Dec 13


Almond Toffee

Since the day I decided to start this blog, I’ve wanted to share this recipe. But it turns out I only make it at Christmas, and making it at other times o year would feel like, I don’t know, cheating? I’ve been patient, but halfway through December, it’s FINALLY time.

In fact, I want to share it soooo much that I’m giving away one pound of this, my favorite holiday treat, to one of you! Yay contest!

We’ll get there. Promise. But first, some background.

My Grandma Emma has been making toffee now for decades. She taught my mom early in my parents’ marriage, and now mom has been making it ever since. I watched in awe, all through my childhood as my mom cooked batch after batch of toffee, broke it up into pieces, and carefully placed it in tins to give to our friends and family. And many a neighbor has been to our house so she could teach them to make this decadent candy.

Despite all this, I was freaked. out. the first time I made toffee on my own, without my mom looking over my shoulder. Almonds can pop, boiling sugar can sproing out of the pan, and the difference between not quite done and burned is mere seconds. Nevertheless, it CAN be done, and I totally think you should give it a try. So while I can’t stand in your kitchen to help, I’ll arm you with the tips I got from my mom so you too can make a batch on your own.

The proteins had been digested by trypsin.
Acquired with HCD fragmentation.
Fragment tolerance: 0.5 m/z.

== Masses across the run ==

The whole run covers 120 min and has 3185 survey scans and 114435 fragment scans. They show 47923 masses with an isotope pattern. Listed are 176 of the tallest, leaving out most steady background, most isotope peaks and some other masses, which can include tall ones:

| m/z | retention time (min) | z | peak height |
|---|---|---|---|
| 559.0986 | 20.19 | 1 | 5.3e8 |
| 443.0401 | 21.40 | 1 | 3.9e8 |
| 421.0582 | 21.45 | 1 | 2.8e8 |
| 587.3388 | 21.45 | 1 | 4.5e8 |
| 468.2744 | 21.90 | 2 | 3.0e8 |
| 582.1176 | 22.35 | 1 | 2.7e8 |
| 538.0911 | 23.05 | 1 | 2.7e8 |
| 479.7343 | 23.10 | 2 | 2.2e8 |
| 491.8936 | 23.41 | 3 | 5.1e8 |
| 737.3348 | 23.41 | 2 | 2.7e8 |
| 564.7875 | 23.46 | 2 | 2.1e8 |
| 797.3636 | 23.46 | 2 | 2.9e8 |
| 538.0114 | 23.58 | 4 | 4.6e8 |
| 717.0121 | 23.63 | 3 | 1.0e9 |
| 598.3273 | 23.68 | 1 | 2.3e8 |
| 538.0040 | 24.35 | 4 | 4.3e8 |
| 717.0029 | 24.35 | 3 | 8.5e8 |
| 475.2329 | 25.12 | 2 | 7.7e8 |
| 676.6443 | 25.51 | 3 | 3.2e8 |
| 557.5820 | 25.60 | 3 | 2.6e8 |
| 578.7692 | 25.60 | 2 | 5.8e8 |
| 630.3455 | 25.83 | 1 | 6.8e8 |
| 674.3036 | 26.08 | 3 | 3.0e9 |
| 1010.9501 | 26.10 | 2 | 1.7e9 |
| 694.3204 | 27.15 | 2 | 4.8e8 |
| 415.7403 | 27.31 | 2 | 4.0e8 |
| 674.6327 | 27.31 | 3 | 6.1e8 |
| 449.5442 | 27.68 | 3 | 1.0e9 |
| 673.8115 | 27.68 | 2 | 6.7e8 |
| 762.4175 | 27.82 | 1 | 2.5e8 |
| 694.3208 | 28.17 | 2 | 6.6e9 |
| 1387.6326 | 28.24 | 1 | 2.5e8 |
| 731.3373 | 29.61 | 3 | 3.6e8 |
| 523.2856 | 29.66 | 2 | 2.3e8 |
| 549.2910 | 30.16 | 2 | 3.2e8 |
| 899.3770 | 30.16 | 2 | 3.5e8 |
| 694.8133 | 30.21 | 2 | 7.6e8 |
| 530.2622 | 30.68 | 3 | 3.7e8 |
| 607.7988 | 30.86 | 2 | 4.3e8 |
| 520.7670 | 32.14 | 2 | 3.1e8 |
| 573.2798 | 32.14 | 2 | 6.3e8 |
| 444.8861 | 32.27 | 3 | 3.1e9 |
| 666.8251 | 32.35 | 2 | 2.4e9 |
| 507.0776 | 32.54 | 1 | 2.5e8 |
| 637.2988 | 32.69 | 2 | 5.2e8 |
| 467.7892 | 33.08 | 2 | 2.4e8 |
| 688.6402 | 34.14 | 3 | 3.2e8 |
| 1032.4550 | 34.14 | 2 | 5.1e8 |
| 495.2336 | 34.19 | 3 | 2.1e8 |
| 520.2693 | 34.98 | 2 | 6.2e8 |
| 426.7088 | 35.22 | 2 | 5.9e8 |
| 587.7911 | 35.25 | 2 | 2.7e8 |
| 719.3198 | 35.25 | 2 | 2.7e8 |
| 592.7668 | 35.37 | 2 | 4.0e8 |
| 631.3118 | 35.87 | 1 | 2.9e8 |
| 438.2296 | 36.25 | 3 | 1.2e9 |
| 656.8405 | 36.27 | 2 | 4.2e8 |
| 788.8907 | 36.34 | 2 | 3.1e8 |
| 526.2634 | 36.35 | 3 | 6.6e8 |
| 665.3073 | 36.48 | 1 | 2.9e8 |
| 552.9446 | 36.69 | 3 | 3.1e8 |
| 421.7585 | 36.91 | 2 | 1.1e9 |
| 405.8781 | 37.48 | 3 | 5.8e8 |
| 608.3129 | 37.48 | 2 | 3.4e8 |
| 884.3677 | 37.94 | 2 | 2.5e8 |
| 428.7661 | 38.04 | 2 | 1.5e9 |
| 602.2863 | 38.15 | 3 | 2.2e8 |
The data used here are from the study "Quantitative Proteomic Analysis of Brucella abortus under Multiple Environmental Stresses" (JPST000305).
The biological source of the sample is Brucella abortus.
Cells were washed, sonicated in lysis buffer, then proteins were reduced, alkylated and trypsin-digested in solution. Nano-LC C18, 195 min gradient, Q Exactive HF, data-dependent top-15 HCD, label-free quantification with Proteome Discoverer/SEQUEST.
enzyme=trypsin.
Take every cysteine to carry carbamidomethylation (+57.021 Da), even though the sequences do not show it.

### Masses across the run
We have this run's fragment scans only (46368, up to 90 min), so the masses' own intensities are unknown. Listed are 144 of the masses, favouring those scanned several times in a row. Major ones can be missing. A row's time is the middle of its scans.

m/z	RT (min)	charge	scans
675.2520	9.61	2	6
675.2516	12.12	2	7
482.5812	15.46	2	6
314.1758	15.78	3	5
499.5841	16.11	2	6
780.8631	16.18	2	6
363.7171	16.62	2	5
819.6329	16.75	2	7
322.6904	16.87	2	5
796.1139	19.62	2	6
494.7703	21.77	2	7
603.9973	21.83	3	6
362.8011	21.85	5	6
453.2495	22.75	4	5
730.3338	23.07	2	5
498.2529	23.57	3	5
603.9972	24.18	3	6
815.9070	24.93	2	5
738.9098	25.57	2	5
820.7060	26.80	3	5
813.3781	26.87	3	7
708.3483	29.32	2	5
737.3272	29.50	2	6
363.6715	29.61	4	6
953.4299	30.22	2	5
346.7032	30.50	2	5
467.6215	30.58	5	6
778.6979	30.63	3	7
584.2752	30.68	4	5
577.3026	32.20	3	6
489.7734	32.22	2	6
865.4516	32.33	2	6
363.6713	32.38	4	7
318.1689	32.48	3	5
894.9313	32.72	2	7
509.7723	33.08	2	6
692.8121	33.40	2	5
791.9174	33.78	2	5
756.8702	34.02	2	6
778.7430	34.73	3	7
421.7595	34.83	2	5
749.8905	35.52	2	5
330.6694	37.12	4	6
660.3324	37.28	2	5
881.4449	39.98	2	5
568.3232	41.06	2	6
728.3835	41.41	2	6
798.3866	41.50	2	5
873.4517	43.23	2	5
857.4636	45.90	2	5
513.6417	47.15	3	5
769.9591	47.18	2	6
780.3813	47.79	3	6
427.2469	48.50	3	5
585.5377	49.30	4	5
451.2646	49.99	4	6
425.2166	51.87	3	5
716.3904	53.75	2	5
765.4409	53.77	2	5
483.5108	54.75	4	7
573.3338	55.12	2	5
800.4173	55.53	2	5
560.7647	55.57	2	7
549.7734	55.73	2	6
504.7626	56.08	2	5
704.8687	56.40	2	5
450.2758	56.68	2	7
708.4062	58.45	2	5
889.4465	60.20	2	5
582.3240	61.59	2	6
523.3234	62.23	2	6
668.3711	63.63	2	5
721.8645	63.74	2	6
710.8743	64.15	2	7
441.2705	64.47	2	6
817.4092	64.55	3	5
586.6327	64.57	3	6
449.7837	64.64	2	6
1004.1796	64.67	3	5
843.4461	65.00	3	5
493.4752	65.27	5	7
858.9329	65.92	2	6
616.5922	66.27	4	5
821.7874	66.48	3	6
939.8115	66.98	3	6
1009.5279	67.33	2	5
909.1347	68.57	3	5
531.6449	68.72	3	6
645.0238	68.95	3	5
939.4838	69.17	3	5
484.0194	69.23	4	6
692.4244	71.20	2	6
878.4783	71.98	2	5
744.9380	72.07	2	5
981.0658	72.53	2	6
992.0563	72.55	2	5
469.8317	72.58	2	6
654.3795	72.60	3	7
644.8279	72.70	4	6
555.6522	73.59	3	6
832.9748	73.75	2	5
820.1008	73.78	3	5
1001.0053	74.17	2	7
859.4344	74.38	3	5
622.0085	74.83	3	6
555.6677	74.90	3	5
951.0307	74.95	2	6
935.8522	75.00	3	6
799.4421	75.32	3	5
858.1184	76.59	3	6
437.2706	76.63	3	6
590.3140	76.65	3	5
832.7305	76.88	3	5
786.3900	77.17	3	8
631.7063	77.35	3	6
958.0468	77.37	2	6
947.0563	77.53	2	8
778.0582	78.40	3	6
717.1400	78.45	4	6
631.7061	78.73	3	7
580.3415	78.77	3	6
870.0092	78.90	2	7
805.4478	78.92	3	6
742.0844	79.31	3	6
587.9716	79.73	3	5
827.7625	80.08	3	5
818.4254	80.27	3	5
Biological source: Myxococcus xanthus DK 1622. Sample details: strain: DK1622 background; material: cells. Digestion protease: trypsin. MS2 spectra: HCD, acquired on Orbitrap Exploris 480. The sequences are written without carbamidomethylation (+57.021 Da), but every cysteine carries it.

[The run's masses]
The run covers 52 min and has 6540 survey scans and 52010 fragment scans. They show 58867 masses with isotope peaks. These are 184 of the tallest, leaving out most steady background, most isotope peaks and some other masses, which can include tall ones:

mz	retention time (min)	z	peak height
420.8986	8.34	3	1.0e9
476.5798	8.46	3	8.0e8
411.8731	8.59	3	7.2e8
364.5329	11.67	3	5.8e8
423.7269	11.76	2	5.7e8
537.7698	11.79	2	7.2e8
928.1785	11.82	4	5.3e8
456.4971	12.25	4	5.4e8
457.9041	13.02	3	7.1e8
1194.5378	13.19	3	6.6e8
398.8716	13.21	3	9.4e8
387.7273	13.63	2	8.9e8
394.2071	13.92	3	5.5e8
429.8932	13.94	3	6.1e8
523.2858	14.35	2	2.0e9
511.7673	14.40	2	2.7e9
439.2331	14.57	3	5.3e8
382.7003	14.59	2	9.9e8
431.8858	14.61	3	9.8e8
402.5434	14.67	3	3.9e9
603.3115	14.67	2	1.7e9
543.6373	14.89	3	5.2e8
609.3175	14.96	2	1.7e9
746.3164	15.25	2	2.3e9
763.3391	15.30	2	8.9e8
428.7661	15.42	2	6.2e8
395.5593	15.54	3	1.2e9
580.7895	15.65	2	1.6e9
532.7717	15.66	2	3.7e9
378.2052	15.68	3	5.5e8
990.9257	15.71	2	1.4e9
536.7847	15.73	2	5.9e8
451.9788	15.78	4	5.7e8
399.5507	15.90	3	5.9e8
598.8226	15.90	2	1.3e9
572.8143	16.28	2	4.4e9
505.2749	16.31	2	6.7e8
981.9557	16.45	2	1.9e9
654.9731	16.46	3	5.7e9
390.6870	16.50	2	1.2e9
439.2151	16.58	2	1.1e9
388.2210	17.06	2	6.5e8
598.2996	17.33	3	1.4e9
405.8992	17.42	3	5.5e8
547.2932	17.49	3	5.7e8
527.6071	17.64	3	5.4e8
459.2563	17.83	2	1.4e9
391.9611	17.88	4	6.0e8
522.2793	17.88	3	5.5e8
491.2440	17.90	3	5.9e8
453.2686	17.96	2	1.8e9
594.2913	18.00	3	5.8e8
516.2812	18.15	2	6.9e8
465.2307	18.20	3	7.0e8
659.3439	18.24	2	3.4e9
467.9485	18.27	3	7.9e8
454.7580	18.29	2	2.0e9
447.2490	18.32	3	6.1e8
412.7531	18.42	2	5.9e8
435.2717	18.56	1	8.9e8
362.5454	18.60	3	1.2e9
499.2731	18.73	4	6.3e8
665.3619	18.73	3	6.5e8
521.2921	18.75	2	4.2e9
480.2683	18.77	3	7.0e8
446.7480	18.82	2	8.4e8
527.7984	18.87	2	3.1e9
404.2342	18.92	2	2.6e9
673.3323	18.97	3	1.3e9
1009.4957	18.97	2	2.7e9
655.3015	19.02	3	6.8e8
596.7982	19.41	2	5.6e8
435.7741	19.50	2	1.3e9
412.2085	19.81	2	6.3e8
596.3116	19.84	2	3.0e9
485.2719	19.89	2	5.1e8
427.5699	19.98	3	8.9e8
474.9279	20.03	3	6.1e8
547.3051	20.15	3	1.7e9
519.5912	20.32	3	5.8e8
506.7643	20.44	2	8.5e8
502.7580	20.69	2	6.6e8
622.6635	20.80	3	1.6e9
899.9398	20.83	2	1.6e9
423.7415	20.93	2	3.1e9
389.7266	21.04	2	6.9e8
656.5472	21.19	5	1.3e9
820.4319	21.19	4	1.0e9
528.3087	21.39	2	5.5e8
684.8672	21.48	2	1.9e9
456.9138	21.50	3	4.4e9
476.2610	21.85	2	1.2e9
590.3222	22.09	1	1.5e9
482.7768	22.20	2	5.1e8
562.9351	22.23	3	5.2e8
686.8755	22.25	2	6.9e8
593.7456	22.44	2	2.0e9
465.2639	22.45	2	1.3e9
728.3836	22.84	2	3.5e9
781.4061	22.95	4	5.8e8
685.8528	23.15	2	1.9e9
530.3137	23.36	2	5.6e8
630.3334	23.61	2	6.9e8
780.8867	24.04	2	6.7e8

1.  Get everything ready before you begin. Grease your cookie sheet, set it on a rack, measure your ingredients, get your spoons, everything. Once toffee gets going, you pretty much have to see it through, so don’t expect to multitask.

2. Use Parkay. That’s Parkay margarine, folks. This is actually a point of some issue for me, as someone who wants to use ingredients that are as natural as possible. But we’ve tried this with butter, and while tasty, it’s just not the same. Period. Even other brands of margarine don’t produce the same result. So use Parkay. I hope I’ve made that clear.